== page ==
Kevin: (2:08) When, I mean at first off, Portugal is, Portugal and Greece are the two finest countries in Europe. Last year in the UK, we got on a plane and said “we’re going down to Portugal”. Yeah. For a week. Great great country.
Andrew: It’s Beautiful. Yeah.
Kevin: Um, so from the entrepreneurial standpoint, what did your folks do? I mean you saw the entrepreneurial thing and what, where did you see it?
Andrew: Yeah, I think, uh, my, my dad is in aluminum and my mom was a banker, so not necessarily entrepreneurial that way, but I think I got from them the entrepreneurship just being, uh, immigrants and from my grandparents who kind of brought everyone over in my community that I was living in. It was all about kind of thinking of ways to kind of start with nothing and kind of build up, you know, how are you going to buy a house if you like, just moved somewhere. How are you going to learn a new language? So there was a lot of that mentality kind of you’ll figure it out and hard work and um, being trustworthy and being someone that people, you know, respectable and all those types of characteristics that I think I got from them.
Kevin: Yeah, it is. When you talk to people, you talk to families that come to the States, we take for granted everything.
Andrew: Yeah. Yeah.
Kevin: Some come that have professional degrees and come to the United States and they have nothing because they don’t have that professional degree anymore. They’ve got to find a way to support their family and like you said, “how am I going to own a house?”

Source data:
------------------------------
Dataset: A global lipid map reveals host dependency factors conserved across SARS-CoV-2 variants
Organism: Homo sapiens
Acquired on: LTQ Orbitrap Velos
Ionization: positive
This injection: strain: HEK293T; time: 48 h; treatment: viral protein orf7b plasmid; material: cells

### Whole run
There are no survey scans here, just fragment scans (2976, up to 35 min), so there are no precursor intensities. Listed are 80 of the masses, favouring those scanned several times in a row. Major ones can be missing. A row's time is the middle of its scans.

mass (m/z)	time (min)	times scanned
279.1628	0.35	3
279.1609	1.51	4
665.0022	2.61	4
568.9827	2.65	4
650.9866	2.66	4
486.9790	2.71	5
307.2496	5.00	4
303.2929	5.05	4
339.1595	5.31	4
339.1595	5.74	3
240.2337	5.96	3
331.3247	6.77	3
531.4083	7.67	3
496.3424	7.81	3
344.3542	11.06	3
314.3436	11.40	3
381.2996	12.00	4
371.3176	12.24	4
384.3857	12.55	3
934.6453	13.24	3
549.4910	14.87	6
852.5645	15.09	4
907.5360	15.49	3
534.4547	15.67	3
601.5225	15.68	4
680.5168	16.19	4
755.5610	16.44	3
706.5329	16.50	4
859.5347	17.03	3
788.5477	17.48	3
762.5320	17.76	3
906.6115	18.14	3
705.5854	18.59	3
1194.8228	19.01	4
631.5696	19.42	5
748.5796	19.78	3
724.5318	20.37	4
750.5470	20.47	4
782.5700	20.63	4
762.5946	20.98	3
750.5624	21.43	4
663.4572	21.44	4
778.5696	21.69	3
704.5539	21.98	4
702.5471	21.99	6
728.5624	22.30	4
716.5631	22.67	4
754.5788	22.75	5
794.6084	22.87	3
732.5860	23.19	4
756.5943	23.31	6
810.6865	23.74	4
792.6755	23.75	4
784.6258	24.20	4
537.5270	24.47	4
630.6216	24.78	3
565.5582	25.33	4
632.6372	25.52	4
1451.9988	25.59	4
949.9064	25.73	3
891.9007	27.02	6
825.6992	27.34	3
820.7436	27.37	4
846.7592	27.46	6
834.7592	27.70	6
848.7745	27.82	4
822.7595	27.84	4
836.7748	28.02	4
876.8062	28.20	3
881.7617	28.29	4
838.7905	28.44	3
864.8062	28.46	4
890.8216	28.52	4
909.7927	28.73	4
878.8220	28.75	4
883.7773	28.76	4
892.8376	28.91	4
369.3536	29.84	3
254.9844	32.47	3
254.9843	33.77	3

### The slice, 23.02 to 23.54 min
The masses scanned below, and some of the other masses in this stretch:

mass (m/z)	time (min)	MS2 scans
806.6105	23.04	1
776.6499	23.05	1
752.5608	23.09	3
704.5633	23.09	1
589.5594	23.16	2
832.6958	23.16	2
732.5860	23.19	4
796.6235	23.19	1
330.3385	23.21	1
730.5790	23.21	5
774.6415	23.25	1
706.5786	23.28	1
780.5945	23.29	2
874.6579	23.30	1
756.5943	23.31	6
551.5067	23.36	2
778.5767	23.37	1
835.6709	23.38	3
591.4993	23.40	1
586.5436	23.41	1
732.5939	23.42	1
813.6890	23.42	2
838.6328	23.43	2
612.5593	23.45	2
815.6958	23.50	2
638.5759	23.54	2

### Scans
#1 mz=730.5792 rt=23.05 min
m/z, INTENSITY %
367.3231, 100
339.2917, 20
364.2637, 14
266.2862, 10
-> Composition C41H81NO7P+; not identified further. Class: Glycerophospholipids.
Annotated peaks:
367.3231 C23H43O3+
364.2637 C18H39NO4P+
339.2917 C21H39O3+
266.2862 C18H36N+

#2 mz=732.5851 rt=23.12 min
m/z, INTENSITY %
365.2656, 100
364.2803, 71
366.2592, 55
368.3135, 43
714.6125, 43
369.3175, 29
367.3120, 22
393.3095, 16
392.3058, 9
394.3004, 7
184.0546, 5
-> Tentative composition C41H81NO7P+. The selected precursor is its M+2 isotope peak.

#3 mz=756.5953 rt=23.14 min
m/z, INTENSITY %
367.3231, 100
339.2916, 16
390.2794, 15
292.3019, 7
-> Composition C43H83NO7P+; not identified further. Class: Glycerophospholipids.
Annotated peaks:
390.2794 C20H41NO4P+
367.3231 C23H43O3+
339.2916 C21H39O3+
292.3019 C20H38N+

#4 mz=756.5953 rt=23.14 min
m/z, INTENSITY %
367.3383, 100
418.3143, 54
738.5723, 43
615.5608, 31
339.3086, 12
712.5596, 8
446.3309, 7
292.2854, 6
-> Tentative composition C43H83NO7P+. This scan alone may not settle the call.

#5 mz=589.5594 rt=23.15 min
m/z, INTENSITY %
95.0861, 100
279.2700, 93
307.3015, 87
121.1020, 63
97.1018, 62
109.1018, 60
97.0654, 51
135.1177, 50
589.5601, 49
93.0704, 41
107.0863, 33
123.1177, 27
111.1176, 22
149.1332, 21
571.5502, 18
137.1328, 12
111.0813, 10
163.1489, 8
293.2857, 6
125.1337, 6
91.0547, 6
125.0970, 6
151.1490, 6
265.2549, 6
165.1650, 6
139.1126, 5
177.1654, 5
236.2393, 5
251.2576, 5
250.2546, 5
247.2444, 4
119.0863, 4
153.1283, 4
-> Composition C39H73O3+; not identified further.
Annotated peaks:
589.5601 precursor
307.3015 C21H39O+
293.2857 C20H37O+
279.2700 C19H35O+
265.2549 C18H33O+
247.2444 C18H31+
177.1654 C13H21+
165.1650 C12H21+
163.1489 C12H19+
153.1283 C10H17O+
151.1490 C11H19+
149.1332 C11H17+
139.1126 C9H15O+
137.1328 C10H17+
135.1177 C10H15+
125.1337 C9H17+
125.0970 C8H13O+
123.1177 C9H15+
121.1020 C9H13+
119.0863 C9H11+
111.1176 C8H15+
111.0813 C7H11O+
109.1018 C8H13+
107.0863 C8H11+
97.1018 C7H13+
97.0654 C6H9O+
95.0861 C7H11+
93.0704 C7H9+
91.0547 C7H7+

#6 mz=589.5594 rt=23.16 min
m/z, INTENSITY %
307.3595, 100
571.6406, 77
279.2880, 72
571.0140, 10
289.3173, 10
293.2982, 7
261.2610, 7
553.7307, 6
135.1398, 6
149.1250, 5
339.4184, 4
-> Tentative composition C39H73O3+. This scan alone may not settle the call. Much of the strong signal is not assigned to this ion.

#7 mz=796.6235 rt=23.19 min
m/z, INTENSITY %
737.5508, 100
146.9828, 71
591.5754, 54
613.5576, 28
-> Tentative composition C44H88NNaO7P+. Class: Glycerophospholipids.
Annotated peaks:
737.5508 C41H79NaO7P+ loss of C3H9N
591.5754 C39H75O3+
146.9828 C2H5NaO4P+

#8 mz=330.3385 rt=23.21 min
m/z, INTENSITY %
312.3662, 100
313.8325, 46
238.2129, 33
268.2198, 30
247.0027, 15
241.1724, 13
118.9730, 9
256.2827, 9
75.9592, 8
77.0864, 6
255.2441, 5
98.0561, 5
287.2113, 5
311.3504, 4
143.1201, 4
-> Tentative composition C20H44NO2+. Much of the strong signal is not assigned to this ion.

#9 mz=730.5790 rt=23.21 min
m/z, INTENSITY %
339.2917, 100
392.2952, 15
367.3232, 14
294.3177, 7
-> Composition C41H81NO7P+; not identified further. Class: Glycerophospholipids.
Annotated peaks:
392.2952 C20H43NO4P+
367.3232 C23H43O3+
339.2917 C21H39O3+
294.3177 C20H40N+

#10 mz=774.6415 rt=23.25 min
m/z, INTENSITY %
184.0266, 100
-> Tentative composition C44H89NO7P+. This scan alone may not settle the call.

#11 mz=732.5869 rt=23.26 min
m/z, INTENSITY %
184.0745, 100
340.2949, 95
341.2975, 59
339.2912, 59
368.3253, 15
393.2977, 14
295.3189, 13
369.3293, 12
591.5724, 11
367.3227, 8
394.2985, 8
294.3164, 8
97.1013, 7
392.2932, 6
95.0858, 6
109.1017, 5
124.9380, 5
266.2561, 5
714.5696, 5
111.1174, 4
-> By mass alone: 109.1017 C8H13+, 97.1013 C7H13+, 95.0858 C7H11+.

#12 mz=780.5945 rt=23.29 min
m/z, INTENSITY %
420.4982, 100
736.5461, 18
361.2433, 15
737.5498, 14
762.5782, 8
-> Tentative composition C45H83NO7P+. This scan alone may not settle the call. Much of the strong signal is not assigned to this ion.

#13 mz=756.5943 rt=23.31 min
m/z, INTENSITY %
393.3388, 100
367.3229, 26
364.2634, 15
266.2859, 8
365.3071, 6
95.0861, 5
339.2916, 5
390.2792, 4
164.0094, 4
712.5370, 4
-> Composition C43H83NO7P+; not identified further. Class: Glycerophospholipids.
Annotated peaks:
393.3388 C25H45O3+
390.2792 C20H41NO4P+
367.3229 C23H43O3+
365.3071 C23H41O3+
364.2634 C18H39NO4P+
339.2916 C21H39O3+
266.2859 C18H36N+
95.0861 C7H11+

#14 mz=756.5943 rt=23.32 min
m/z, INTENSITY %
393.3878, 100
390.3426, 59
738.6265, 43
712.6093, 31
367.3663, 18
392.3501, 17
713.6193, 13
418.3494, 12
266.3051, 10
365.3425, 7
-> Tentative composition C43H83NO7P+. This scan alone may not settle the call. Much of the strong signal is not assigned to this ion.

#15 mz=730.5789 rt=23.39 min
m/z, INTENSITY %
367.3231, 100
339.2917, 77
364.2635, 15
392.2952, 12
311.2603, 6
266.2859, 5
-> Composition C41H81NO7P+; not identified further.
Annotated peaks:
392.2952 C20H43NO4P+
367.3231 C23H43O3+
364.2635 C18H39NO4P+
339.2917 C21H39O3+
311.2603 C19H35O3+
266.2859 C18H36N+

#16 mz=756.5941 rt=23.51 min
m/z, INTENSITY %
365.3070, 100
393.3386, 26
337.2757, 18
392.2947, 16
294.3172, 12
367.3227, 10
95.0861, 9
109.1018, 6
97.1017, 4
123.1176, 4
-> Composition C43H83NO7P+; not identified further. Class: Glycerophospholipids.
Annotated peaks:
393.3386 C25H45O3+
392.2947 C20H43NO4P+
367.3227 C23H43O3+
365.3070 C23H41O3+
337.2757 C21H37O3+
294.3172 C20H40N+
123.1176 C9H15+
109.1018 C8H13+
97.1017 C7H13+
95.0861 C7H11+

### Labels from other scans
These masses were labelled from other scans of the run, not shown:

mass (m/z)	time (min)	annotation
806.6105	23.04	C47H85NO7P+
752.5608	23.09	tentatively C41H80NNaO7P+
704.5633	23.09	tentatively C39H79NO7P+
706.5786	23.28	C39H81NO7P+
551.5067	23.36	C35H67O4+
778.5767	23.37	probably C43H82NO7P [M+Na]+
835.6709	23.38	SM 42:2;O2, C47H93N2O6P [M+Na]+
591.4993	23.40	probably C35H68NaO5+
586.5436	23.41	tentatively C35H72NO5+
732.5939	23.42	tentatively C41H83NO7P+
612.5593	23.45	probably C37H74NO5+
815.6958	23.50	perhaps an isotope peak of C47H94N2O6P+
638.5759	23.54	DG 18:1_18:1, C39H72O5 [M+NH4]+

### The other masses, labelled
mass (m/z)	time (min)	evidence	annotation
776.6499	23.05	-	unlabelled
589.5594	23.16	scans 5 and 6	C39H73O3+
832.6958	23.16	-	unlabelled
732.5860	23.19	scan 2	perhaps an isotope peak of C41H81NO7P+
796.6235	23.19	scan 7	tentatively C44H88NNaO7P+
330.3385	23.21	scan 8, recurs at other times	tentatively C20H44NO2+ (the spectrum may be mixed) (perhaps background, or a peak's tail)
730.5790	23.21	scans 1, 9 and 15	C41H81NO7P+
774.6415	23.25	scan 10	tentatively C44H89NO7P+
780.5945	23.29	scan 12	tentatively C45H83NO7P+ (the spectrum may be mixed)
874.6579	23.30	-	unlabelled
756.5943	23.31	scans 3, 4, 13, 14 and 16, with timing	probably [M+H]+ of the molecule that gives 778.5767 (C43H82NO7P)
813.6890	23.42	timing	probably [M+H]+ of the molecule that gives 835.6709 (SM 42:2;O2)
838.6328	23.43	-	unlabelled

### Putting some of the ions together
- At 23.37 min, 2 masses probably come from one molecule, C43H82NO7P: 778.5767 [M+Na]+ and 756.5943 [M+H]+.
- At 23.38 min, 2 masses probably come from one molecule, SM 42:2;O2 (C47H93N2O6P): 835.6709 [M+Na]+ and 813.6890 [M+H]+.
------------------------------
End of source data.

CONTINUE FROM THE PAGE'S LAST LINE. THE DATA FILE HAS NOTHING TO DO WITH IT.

Kevin: “How am I gonna allow my kids to go to college?”. Obviously, they all know it’s going to happen, but they aren’t certain how.
Andrew: And I think actually that actually segues perfectly into kind of entrepreneurship because you are certain, you might find a problem, you don’t, you know what you’re hoping to do but you don’t know how. And so I think I’ve always kind of directly thought of that as my training, with this kind of burning desire ever since I was a kid. Um, coupled with, I think there was this moment where I, I actually remember the moment when I first started using the internet. I would sign up at a local library near me and I would, the first time I was searching before Google came out, I was on like Alta Vista. I was on like this and that. And then I, a librarian came up to me and said, “Hey”, cause they knew me cause I was always like trying to sign in for the internet. They’re like, “have you heard about Google?”. And I remember I typed in my first search and it changed my life because I was like, “wow, there is technology that is linking us all together and this is going to be fundamentally change. This will fundamentally change what it means to be human”. And so I think once I graduated law school, um, I was a lawyer so my parents were happy. Um, and also I think it provided me with a really good kind of,